What We Do
Wildlife conservation is at the heart of the National Wildlife Refuge System. It drives everything on U.S. Fish and Wildlife Service lands and waters managed within the Refuge System, from the purposes for which ais established to the recreational activities offered to the resource management tools used. Using conservation best practices, the Refuge System manages Service lands and waters to help ensure the survival of native wildlife species.
Management and Conservation
Refuges deploy a host of scientifically sound management tools to address biological challenges. These tools span active water management to wilderness character monitoring, all aimed at ensuring a balanced conservation approach to benefit both wildlife and people.
The primary focus of Elizabeth Hartwell Mason Neck National Wildlife Refuge is to maintain a healthy, mature mixed-hardwood forest for breeding and wintering populations of bald eagles. At the time of refuge establishment in 1969, bald eagles were federally-endangered with less than 500 nesting pairs in the lower 48 states. In 2007, bald eagles were officially removed from the endangered species list following a significant population recovery. Though no longer considered endangered, the bald eagle continues to be protected under federal law, and remains a priority of the refuge. The U.S. Fish and Wildlife Service manages the land for the benefit of this priority species, and uses a comprehensive conservation plan to inform decisions regarding the management actions required on Elizabeth Hartwell Mason Neck National Wildlife Refuge.
Comprehensive Conservation Planning
The National Wildlife Refuge System Improvement Act of 1997 requires comprehensive conservation plans for each. The purpose of these plans is to specify a management direction for refuges for a timespan of 15 years. The goals, objectives, and strategies for improving refuge conditions—including the types of habitat to be provided, partnership opportunities and management actions needed to achieve desired conditions – are described in the comprehensive conservation plan.
The final, combined comprehensive conservation plan for Elizabeth Hartwell Mason Neck National Wildlife Refuge and Featherstone National Wildlife Refuge was completed in September 2011. This document represents years of work among federal and state agencies, local and regional officials and communities, conservation organizations, and user groups.
U.S. Fish and Wildlife Service manages the refuge in various ways.
Water levels are lowered in a 90-acre impoundment on the management area during nesting season, to provide feeding areas for juvenile herons and eagles. Elizabeth Hartwell Mason Neck National Wildlife Refuge is home to one of the largest rookeries, or breeding colonies, of great blue herons in Virginia. The colony currently supports 1,250 breeding pairs!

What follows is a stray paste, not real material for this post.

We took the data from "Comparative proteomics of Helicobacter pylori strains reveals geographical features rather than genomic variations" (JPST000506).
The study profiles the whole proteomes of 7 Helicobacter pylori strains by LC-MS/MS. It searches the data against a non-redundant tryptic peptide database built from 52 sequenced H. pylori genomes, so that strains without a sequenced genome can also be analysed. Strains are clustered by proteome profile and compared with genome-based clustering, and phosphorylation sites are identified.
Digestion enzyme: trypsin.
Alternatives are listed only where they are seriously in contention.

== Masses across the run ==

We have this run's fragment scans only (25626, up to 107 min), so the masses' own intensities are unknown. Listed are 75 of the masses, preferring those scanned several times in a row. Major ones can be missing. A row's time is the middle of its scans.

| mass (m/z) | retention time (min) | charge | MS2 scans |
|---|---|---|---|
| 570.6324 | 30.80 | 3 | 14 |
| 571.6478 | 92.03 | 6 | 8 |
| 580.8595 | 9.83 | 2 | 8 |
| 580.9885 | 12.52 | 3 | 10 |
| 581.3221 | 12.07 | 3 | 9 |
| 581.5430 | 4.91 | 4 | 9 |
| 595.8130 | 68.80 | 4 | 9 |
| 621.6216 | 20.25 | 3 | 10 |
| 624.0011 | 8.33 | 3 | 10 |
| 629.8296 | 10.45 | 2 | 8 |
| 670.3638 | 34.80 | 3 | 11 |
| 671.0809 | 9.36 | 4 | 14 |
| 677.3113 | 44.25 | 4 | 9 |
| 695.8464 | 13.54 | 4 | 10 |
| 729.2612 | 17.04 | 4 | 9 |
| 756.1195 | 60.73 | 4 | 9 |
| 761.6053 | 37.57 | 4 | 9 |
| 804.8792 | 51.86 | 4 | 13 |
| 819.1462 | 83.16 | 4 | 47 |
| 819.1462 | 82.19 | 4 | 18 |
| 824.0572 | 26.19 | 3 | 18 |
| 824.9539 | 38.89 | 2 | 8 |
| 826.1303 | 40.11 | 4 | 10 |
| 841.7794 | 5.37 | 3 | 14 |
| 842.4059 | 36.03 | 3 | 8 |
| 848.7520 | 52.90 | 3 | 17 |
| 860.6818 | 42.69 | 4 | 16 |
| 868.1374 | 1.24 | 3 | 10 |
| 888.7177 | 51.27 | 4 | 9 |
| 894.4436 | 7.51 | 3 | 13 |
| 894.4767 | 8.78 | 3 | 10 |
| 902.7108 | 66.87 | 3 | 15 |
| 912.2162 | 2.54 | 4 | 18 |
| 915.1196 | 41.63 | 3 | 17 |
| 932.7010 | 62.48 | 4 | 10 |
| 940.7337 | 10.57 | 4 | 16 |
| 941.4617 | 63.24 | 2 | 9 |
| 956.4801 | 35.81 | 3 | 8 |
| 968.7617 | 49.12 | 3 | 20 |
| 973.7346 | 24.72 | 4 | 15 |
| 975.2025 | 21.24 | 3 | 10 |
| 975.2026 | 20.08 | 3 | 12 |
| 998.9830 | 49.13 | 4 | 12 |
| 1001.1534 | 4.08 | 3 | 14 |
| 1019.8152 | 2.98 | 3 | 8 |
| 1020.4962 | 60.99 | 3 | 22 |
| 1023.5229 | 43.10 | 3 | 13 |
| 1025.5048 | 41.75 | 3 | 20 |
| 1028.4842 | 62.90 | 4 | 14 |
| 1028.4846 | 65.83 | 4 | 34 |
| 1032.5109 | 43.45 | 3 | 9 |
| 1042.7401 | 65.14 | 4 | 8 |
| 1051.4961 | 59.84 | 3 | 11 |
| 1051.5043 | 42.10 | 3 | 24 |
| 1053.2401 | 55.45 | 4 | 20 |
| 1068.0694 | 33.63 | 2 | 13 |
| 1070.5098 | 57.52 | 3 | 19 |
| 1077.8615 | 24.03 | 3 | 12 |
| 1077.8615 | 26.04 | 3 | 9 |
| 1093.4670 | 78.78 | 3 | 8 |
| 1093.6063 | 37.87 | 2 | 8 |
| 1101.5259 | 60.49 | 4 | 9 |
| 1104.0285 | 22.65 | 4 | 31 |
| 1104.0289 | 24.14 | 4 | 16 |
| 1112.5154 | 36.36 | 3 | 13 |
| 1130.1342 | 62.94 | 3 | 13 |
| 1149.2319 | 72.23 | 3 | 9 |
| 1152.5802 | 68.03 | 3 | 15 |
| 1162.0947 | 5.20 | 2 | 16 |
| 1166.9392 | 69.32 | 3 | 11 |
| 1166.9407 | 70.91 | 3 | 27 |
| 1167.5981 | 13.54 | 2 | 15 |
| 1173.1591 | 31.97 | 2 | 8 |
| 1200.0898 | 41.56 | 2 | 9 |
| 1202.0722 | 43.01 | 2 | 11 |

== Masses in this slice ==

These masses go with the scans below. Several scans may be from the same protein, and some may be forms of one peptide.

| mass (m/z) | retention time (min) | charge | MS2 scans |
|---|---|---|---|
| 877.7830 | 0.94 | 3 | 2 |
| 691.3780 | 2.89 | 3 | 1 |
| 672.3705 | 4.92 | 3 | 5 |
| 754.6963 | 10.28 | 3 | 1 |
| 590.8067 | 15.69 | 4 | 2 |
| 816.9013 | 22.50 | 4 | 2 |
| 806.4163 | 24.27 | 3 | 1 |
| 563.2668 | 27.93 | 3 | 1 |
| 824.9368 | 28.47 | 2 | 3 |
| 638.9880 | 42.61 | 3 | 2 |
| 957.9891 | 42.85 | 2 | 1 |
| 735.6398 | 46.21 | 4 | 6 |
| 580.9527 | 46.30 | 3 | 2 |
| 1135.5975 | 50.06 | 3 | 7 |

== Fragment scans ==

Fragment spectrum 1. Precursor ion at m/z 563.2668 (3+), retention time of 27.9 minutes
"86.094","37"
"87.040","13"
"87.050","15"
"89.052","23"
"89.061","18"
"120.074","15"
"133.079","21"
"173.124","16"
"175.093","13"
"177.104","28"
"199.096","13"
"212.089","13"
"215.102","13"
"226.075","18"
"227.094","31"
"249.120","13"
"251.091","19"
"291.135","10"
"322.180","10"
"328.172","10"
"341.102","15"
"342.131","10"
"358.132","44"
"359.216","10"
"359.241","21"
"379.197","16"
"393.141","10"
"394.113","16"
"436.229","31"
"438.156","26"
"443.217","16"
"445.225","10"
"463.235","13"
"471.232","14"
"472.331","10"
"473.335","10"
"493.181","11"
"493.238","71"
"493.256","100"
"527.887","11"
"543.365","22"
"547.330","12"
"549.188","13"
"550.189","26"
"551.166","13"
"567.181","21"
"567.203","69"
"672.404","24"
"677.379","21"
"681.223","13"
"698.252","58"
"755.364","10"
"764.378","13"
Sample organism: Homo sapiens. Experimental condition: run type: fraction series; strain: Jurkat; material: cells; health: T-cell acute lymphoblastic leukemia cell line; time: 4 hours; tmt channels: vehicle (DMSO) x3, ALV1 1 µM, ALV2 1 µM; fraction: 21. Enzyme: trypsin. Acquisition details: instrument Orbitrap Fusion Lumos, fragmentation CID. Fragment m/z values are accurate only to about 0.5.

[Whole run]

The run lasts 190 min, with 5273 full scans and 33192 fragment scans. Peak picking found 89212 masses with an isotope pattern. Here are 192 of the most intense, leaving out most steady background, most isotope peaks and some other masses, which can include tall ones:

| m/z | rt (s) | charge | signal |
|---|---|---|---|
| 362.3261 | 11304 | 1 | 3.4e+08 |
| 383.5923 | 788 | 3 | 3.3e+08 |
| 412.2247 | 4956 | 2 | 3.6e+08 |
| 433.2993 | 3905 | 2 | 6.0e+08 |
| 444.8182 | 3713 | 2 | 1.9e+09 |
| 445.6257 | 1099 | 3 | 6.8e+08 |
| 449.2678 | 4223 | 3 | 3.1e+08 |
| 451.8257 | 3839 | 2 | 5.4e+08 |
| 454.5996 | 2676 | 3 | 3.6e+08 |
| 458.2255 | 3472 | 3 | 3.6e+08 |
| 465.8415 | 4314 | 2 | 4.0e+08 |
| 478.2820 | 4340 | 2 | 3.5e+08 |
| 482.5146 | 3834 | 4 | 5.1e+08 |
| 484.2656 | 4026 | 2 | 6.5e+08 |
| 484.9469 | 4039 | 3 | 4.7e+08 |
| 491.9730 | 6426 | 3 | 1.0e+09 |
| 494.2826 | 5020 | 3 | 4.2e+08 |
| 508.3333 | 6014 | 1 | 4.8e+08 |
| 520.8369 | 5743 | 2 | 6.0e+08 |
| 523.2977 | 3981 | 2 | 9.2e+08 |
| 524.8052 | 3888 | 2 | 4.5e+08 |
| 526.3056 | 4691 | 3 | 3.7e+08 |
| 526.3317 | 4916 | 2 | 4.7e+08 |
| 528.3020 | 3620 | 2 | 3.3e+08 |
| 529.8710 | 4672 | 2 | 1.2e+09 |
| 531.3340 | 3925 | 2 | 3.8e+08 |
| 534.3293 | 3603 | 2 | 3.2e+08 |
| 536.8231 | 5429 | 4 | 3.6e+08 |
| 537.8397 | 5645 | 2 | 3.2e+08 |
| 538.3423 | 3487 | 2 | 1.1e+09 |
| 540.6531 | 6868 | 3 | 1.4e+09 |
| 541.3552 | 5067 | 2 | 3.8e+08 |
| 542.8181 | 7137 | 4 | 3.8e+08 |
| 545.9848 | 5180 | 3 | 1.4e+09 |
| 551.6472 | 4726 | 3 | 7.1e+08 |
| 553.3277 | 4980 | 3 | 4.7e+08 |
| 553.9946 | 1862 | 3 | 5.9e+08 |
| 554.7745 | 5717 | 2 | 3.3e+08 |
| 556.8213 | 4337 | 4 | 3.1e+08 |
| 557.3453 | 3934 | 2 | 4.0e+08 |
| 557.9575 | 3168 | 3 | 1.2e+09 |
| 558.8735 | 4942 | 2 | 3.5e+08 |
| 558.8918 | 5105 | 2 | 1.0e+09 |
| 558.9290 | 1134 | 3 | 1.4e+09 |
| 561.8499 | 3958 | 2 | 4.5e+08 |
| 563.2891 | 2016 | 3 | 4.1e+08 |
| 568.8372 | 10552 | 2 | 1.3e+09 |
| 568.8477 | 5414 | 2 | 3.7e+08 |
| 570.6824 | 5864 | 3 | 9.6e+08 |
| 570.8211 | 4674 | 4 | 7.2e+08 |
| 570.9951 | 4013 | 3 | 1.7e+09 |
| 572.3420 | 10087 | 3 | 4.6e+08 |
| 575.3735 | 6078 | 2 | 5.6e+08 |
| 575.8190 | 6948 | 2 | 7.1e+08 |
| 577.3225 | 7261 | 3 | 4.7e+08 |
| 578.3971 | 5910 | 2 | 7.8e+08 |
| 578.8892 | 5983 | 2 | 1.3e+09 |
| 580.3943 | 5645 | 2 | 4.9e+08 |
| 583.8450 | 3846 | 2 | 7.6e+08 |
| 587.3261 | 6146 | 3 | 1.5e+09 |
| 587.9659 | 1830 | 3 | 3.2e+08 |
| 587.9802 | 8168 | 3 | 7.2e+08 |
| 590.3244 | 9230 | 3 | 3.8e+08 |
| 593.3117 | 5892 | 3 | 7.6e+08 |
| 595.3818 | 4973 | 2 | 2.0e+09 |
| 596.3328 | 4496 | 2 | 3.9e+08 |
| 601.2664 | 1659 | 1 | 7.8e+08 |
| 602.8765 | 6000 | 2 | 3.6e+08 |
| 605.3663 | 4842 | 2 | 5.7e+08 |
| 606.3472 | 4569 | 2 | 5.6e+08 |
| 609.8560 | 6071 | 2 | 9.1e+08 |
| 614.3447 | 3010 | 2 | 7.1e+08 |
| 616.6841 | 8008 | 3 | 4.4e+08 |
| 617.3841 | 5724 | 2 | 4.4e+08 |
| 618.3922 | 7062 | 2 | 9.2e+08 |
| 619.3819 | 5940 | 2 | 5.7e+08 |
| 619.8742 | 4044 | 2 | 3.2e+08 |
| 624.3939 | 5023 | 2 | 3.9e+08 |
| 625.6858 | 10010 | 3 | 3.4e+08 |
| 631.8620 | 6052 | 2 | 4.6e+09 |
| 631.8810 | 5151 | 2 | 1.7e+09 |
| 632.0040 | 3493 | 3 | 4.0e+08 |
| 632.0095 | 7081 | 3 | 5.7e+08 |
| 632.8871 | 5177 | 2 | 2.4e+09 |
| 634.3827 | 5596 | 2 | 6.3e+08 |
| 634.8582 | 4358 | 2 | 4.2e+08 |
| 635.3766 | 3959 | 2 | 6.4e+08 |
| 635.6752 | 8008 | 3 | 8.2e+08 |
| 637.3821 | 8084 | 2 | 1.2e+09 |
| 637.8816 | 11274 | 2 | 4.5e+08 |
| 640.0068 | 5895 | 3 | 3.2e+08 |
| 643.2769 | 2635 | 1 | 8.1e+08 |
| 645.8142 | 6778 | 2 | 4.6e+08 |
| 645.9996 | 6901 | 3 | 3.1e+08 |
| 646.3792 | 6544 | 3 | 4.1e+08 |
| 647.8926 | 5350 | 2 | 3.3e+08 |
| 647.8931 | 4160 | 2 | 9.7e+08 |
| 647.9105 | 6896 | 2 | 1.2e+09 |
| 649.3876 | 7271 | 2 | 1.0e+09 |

Public access is limited to avoid disturbance of nesting areas.
Hunting is used as a management tool to facilitate habitat recovery, and to reduce the white-tailed deer population. This, in turn, enhances the remaining deer population's health. Hunting also provides quality wildlife-oriented recreation.
Trapping is a wildlife management tool used on some national wildlife refuges, including those in the Potomac River National Wildlife Refuge Complex. Trapping may be used to protect endangered and threatened species or migratory birds, or to control certain wildlife populations. The U.S. Fish and Wildlife Service also views trapping as a legitimate recreational and economic activity when there are harvestable surpluses of fur-bearing mammals. Outside of Alaska, refuges that permit trapping as a recreational use may require trappers to obtain a refuge special use permit. Signs are posted on refuges where trapping occurs. Contact the refuge manager for specific regulations.
Habitat and wildlife management decisions on the refuge are supported by scientific research that considers the needs of wildlife and the conditions of the ecosystem. Additionally, this knowledge informs how we provide wildlife-related education and recreation for the American people.
Our Projects and Research
Integrated Waterbird Management and Monitoring Surveys
The Potomac River National Wildlife Refuge Complex participates in the Integrated Waterbird Management and Monitoring program, which provides valuable scientific data to wildlife managers across the country. The surveys for this program are conducted at Elizabeth Hartwell Mason Neck National Wildlife Refuge and Occoquan Bay National Wildlife Refuge to document the number of individuals per species that are using the wetlands during the non-breeding season. The complex also collects habitat data from the survey sites, such as the type of vegetation and quality of seeds present, which can be used to determine the density of energy sources within the wetlands. This can provide a measure for how effective the habitat will be for supplying food and cover for waterbirds during the winter.
Bald Eagle Surveys
The Potomac River National Wildlife Refuge Complex partners with the Center of Conservation Biology at the College of William and Mary to conduct bald eagle production surveys on Elizabeth Hartwell Mason Neck National Wildlife Refuge. The survey is done every other year, and monitors the breeding activity and productivity of bald eagles.
We want you to feel safe here at Elizabeth Hartwell Mason Neck National Wildlife Refuge. Learn more about what to do when you need help.
Laws and Regulations
Being aentails great responsibility. There are several laws and regulations we must abide by for the benefit of the wildlife we protect.